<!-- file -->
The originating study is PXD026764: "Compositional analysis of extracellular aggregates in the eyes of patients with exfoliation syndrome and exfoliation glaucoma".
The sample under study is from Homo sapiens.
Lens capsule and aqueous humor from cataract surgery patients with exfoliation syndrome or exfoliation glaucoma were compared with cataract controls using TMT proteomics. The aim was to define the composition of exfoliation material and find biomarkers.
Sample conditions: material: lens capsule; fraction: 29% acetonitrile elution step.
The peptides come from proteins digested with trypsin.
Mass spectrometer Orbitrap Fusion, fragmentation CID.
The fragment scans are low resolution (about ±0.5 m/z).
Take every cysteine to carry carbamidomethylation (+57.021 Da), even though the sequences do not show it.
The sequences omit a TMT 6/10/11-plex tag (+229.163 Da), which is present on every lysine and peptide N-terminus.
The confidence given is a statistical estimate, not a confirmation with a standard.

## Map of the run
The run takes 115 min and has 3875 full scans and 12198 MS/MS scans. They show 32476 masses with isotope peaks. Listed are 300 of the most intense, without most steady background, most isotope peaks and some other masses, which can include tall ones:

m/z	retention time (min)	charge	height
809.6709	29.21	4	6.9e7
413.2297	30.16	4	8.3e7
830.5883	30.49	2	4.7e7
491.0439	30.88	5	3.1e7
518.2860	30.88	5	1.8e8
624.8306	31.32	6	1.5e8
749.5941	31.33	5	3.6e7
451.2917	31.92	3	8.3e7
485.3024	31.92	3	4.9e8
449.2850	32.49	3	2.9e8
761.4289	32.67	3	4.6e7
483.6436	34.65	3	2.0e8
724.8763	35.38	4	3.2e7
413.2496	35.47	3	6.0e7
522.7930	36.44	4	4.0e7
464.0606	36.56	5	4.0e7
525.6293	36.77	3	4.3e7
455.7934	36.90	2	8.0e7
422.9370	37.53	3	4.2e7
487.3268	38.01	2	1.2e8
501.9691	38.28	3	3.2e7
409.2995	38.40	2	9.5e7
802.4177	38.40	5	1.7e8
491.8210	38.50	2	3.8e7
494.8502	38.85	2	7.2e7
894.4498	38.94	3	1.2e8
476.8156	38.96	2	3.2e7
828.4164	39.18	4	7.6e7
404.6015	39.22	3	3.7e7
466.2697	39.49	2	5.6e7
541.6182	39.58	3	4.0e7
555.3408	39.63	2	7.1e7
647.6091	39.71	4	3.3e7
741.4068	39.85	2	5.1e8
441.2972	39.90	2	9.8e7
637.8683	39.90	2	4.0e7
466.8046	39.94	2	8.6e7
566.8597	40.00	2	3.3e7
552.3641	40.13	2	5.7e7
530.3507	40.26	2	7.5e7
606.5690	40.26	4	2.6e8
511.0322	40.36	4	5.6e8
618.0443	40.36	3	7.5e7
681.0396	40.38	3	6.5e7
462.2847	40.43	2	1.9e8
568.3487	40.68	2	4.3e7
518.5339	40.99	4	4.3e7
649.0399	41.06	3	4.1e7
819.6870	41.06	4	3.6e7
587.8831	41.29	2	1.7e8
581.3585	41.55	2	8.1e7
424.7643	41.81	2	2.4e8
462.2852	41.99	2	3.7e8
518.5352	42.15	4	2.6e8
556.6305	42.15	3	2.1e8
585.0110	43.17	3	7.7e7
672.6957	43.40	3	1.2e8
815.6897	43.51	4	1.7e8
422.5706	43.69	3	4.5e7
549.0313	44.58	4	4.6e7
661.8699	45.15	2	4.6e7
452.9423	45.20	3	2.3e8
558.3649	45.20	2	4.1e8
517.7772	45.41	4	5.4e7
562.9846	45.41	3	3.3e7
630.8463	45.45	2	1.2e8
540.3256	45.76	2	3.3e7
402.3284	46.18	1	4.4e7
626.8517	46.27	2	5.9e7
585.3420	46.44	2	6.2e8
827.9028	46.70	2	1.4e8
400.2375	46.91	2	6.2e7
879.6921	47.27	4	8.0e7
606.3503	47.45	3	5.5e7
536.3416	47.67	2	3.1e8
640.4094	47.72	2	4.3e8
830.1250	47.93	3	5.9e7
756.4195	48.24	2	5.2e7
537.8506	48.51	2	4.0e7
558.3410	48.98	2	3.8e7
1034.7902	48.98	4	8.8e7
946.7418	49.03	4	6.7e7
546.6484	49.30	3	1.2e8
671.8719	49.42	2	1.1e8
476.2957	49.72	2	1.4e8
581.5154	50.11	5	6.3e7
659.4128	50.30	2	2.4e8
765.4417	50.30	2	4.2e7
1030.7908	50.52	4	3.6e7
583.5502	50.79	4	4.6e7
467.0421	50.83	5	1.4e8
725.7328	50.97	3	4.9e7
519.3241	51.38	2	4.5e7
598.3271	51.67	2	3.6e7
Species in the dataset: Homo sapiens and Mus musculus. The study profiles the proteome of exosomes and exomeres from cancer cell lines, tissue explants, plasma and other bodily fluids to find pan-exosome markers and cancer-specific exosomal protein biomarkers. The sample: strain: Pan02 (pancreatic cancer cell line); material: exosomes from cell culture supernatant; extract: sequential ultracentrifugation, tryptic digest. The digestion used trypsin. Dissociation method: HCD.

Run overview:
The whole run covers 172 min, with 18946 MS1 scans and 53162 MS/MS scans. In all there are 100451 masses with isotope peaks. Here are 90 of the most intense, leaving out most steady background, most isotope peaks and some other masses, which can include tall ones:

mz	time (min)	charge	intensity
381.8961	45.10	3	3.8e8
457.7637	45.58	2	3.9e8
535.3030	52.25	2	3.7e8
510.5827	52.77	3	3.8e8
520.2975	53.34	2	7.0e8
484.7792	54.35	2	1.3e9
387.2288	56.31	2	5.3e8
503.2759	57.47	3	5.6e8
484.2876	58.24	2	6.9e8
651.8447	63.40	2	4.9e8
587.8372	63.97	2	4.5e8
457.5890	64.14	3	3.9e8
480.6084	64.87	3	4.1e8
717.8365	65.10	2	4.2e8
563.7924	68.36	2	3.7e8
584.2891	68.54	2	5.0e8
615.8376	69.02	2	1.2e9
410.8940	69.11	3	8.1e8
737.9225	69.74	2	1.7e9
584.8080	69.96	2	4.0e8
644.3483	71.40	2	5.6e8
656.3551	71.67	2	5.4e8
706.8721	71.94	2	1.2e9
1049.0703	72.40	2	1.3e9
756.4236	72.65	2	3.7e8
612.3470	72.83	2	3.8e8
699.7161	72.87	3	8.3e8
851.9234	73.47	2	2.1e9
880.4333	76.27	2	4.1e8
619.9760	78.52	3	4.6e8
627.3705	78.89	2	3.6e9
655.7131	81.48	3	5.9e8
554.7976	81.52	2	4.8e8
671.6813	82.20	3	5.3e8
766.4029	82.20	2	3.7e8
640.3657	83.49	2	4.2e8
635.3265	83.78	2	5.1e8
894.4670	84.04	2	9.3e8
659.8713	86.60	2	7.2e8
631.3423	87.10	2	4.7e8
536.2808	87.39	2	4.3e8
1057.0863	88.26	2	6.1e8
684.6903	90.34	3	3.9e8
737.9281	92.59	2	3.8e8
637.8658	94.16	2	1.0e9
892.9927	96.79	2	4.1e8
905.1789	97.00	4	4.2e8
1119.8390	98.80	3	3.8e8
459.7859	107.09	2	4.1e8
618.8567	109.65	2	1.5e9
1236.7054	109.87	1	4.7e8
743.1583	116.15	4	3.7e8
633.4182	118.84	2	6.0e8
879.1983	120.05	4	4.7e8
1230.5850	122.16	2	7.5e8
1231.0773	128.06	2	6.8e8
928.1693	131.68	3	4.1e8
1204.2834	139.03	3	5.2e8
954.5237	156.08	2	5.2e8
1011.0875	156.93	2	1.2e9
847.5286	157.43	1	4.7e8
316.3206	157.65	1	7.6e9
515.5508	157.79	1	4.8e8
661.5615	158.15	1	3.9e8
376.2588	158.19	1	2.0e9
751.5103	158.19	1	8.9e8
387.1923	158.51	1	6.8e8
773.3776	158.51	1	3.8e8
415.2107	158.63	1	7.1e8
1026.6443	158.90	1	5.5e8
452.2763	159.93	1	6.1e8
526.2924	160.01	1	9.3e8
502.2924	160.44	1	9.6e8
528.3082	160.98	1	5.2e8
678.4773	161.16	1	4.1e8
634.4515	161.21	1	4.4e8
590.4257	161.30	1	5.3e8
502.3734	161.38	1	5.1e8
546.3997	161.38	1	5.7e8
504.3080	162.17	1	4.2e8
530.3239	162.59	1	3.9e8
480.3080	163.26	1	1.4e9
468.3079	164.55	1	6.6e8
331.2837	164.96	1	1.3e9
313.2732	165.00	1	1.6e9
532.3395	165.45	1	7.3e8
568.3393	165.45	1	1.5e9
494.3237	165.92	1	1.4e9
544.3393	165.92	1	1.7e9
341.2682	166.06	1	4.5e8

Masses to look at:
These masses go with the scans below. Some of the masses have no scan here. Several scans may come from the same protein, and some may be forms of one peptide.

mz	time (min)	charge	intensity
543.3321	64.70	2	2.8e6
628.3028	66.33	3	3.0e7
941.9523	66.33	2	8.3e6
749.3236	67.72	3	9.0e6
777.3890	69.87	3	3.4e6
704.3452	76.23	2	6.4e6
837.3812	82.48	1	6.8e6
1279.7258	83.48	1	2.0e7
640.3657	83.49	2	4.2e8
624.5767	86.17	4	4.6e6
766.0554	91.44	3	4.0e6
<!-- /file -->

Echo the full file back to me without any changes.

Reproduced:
The originating study is PXD026764: "Compositional analysis of extracellular aggregates in the eyes of patients with exfoliation syndrome and exfoliation glaucoma".
The sample under study is from Homo sapiens.
Lens capsule and aqueous humor from cataract surgery patients with exfoliation syndrome or exfoliation glaucoma were compared with cataract controls using TMT proteomics. The aim was to define the composition of exfoliation material and find biomarkers.
Sample conditions: material: lens capsule; fraction: 29% acetonitrile elution step.
The peptides come from proteins digested with trypsin.
Mass spectrometer Orbitrap Fusion, fragmentation CID.
The fragment scans are low resolution (about ±0.5 m/z).
Take every cysteine to carry carbamidomethylation (+57.021 Da), even though the sequences do not show it.
The sequences omit a TMT 6/10/11-plex tag (+229.163 Da), which is present on every lysine and peptide N-terminus.
The confidence given is a statistical estimate, not a confirmation with a standard.

## Map of the run
The run takes 115 min and has 3875 full scans and 12198 MS/MS scans. They show 32476 masses with isotope peaks. Listed are 300 of the most intense, without most steady background, most isotope peaks and some other masses, which can include tall ones:

m/z	retention time (min)	charge	height
809.6709	29.21	4	6.9e7
413.2297	30.16	4	8.3e7
830.5883	30.49	2	4.7e7
491.0439	30.88	5	3.1e7
518.2860	30.88	5	1.8e8
624.8306	31.32	6	1.5e8
749.5941	31.33	5	3.6e7
451.2917	31.92	3	8.3e7
485.3024	31.92	3	4.9e8
449.2850	32.49	3	2.9e8
761.4289	32.67	3	4.6e7
483.6436	34.65	3	2.0e8
724.8763	35.38	4	3.2e7
413.2496	35.47	3	6.0e7
522.7930	36.44	4	4.0e7
464.0606	36.56	5	4.0e7
525.6293	36.77	3	4.3e7
455.7934	36.90	2	8.0e7
422.9370	37.53	3	4.2e7
487.3268	38.01	2	1.2e8
501.9691	38.28	3	3.2e7
409.2995	38.40	2	9.5e7
802.4177	38.40	5	1.7e8
491.8210	38.50	2	3.8e7
494.8502	38.85	2	7.2e7
894.4498	38.94	3	1.2e8
476.8156	38.96	2	3.2e7
828.4164	39.18	4	7.6e7
404.6015	39.22	3	3.7e7
466.2697	39.49	2	5.6e7
541.6182	39.58	3	4.0e7
555.3408	39.63	2	7.1e7
647.6091	39.71	4	3.3e7
741.4068	39.85	2	5.1e8
441.2972	39.90	2	9.8e7
637.8683	39.90	2	4.0e7
466.8046	39.94	2	8.6e7
566.8597	40.00	2	3.3e7
552.3641	40.13	2	5.7e7
530.3507	40.26	2	7.5e7
606.5690	40.26	4	2.6e8
511.0322	40.36	4	5.6e8
618.0443	40.36	3	7.5e7
681.0396	40.38	3	6.5e7
462.2847	40.43	2	1.9e8
568.3487	40.68	2	4.3e7
518.5339	40.99	4	4.3e7
649.0399	41.06	3	4.1e7
819.6870	41.06	4	3.6e7
587.8831	41.29	2	1.7e8
581.3585	41.55	2	8.1e7
424.7643	41.81	2	2.4e8
462.2852	41.99	2	3.7e8
518.5352	42.15	4	2.6e8
556.6305	42.15	3	2.1e8
585.0110	43.17	3	7.7e7
672.6957	43.40	3	1.2e8
815.6897	43.51	4	1.7e8
422.5706	43.69	3	4.5e7
549.0313	44.58	4	4.6e7
661.8699	45.15	2	4.6e7
452.9423	45.20	3	2.3e8
558.3649	45.20	2	4.1e8
517.7772	45.41	4	5.4e7
562.9846	45.41	3	3.3e7
630.8463	45.45	2	1.2e8
540.3256	45.76	2	3.3e7
402.3284	46.18	1	4.4e7
626.8517	46.27	2	5.9e7
585.3420	46.44	2	6.2e8
827.9028	46.70	2	1.4e8
400.2375	46.91	2	6.2e7
879.6921	47.27	4	8.0e7
606.3503	47.45	3	5.5e7
536.3416	47.67	2	3.1e8
640.4094	47.72	2	4.3e8
830.1250	47.93	3	5.9e7
756.4195	48.24	2	5.2e7
537.8506	48.51	2	4.0e7
558.3410	48.98	2	3.8e7
1034.7902	48.98	4	8.8e7
946.7418	49.03	4	6.7e7
546.6484	49.30	3	1.2e8
671.8719	49.42	2	1.1e8
476.2957	49.72	2	1.4e8
581.5154	50.11	5	6.3e7
659.4128	50.30	2	2.4e8
765.4417	50.30	2	4.2e7
1030.7908	50.52	4	3.6e7
583.5502	50.79	4	4.6e7
467.0421	50.83	5	1.4e8
725.7328	50.97	3	4.9e7
519.3241	51.38	2	4.5e7
598.3271	51.67	2	3.6e7
Species in the dataset: Homo sapiens and Mus musculus. The study profiles the proteome of exosomes and exomeres from cancer cell lines, tissue explants, plasma and other bodily fluids to find pan-exosome markers and cancer-specific exosomal protein biomarkers. The sample: strain: Pan02 (pancreatic cancer cell line); material: exosomes from cell culture supernatant; extract: sequential ultracentrifugation, tryptic digest. The digestion used trypsin. Dissociation method: HCD.

Run overview:
The whole run covers 172 min, with 18946 MS1 scans and 53162 MS/MS scans. In all there are 100451 masses with isotope peaks. Here are 90 of the most intense, leaving out most steady background, most isotope peaks and some other masses, which can include tall ones:

mz	time (min)	charge	intensity
381.8961	45.10	3	3.8e8
457.7637	45.58	2	3.9e8
535.3030	52.25	2	3.7e8
510.5827	52.77	3	3.8e8
520.2975	53.34	2	7.0e8
484.7792	54.35	2	1.3e9
387.2288	56.31	2	5.3e8
503.2759	57.47	3	5.6e8
484.2876	58.24	2	6.9e8
651.8447	63.40	2	4.9e8
587.8372	63.97	2	4.5e8
457.5890	64.14	3	3.9e8
480.6084	64.87	3	4.1e8
717.8365	65.10	2	4.2e8
563.7924	68.36	2	3.7e8
584.2891	68.54	2	5.0e8
615.8376	69.02	2	1.2e9
410.8940	69.11	3	8.1e8
737.9225	69.74	2	1.7e9
584.8080	69.96	2	4.0e8
644.3483	71.40	2	5.6e8
656.3551	71.67	2	5.4e8
706.8721	71.94	2	1.2e9
1049.0703	72.40	2	1.3e9
756.4236	72.65	2	3.7e8
612.3470	72.83	2	3.8e8
699.7161	72.87	3	8.3e8
851.9234	73.47	2	2.1e9
880.4333	76.27	2	4.1e8
619.9760	78.52	3	4.6e8
627.3705	78.89	2	3.6e9
655.7131	81.48	3	5.9e8
554.7976	81.52	2	4.8e8
671.6813	82.20	3	5.3e8
766.4029	82.20	2	3.7e8
640.3657	83.49	2	4.2e8
635.3265	83.78	2	5.1e8
894.4670	84.04	2	9.3e8
659.8713	86.60	2	7.2e8
631.3423	87.10	2	4.7e8
536.2808	87.39	2	4.3e8
1057.0863	88.26	2	6.1e8
684.6903	90.34	3	3.9e8
737.9281	92.59	2	3.8e8
637.8658	94.16	2	1.0e9
892.9927	96.79	2	4.1e8
905.1789	97.00	4	4.2e8
1119.8390	98.80	3	3.8e8
459.7859	107.09	2	4.1e8
618.8567	109.65	2	1.5e9
1236.7054	109.87	1	4.7e8
743.1583	116.15	4	3.7e8
633.4182	118.84	2	6.0e8
879.1983	120.05	4	4.7e8
1230.5850	122.16	2	7.5e8
1231.0773	128.06	2	6.8e8
928.1693	131.68	3	4.1e8
1204.2834	139.03	3	5.2e8
954.5237	156.08	2	5.2e8
1011.0875	156.93	2	1.2e9
847.5286	157.43	1	4.7e8
316.3206	157.65	1	7.6e9
515.5508	157.79	1	4.8e8
661.5615	158.15	1	3.9e8
376.2588	158.19	1	2.0e9
751.5103	158.19	1	8.9e8
387.1923	158.51	1	6.8e8
773.3776	158.51	1	3.8e8
415.2107	158.63	1	7.1e8
1026.6443	158.90	1	5.5e8
452.2763	159.93	1	6.1e8
526.2924	160.01	1	9.3e8
502.2924	160.44	1	9.6e8
528.3082	160.98	1	5.2e8
678.4773	161.16	1	4.1e8
634.4515	161.21	1	4.4e8
590.4257	161.30	1	5.3e8
502.3734	161.38	1	5.1e8
546.3997	161.38	1	5.7e8
504.3080	162.17	1	4.2e8
530.3239	162.59	1	3.9e8
480.3080	163.26	1	1.4e9
468.3079	164.55	1	6.6e8
331.2837	164.96	1	1.3e9
313.2732	165.00	1	1.6e9
532.3395	165.45	1	7.3e8
568.3393	165.45	1	1.5e9
494.3237	165.92	1	1.4e9
544.3393	165.92	1	1.7e9
341.2682	166.06	1	4.5e8

Masses to look at:
These masses go with the scans below. Some of the masses have no scan here. Several scans may come from the same protein, and some may be forms of one peptide.

mz	time (min)	charge	intensity
543.3321	64.70	2	2.8e6
628.3028	66.33	3	3.0e7
941.9523	66.33	2	8.3e6
749.3236	67.72	3	9.0e6
777.3890	69.87	3	3.4e6
704.3452	76.23	2	6.4e6
837.3812	82.48	1	6.8e6
1279.7258	83.48	1	2.0e7
640.3657	83.49	2	4.2e8
624.5767	86.17	4	4.6e6
766.0554	91.44	3	4.0e6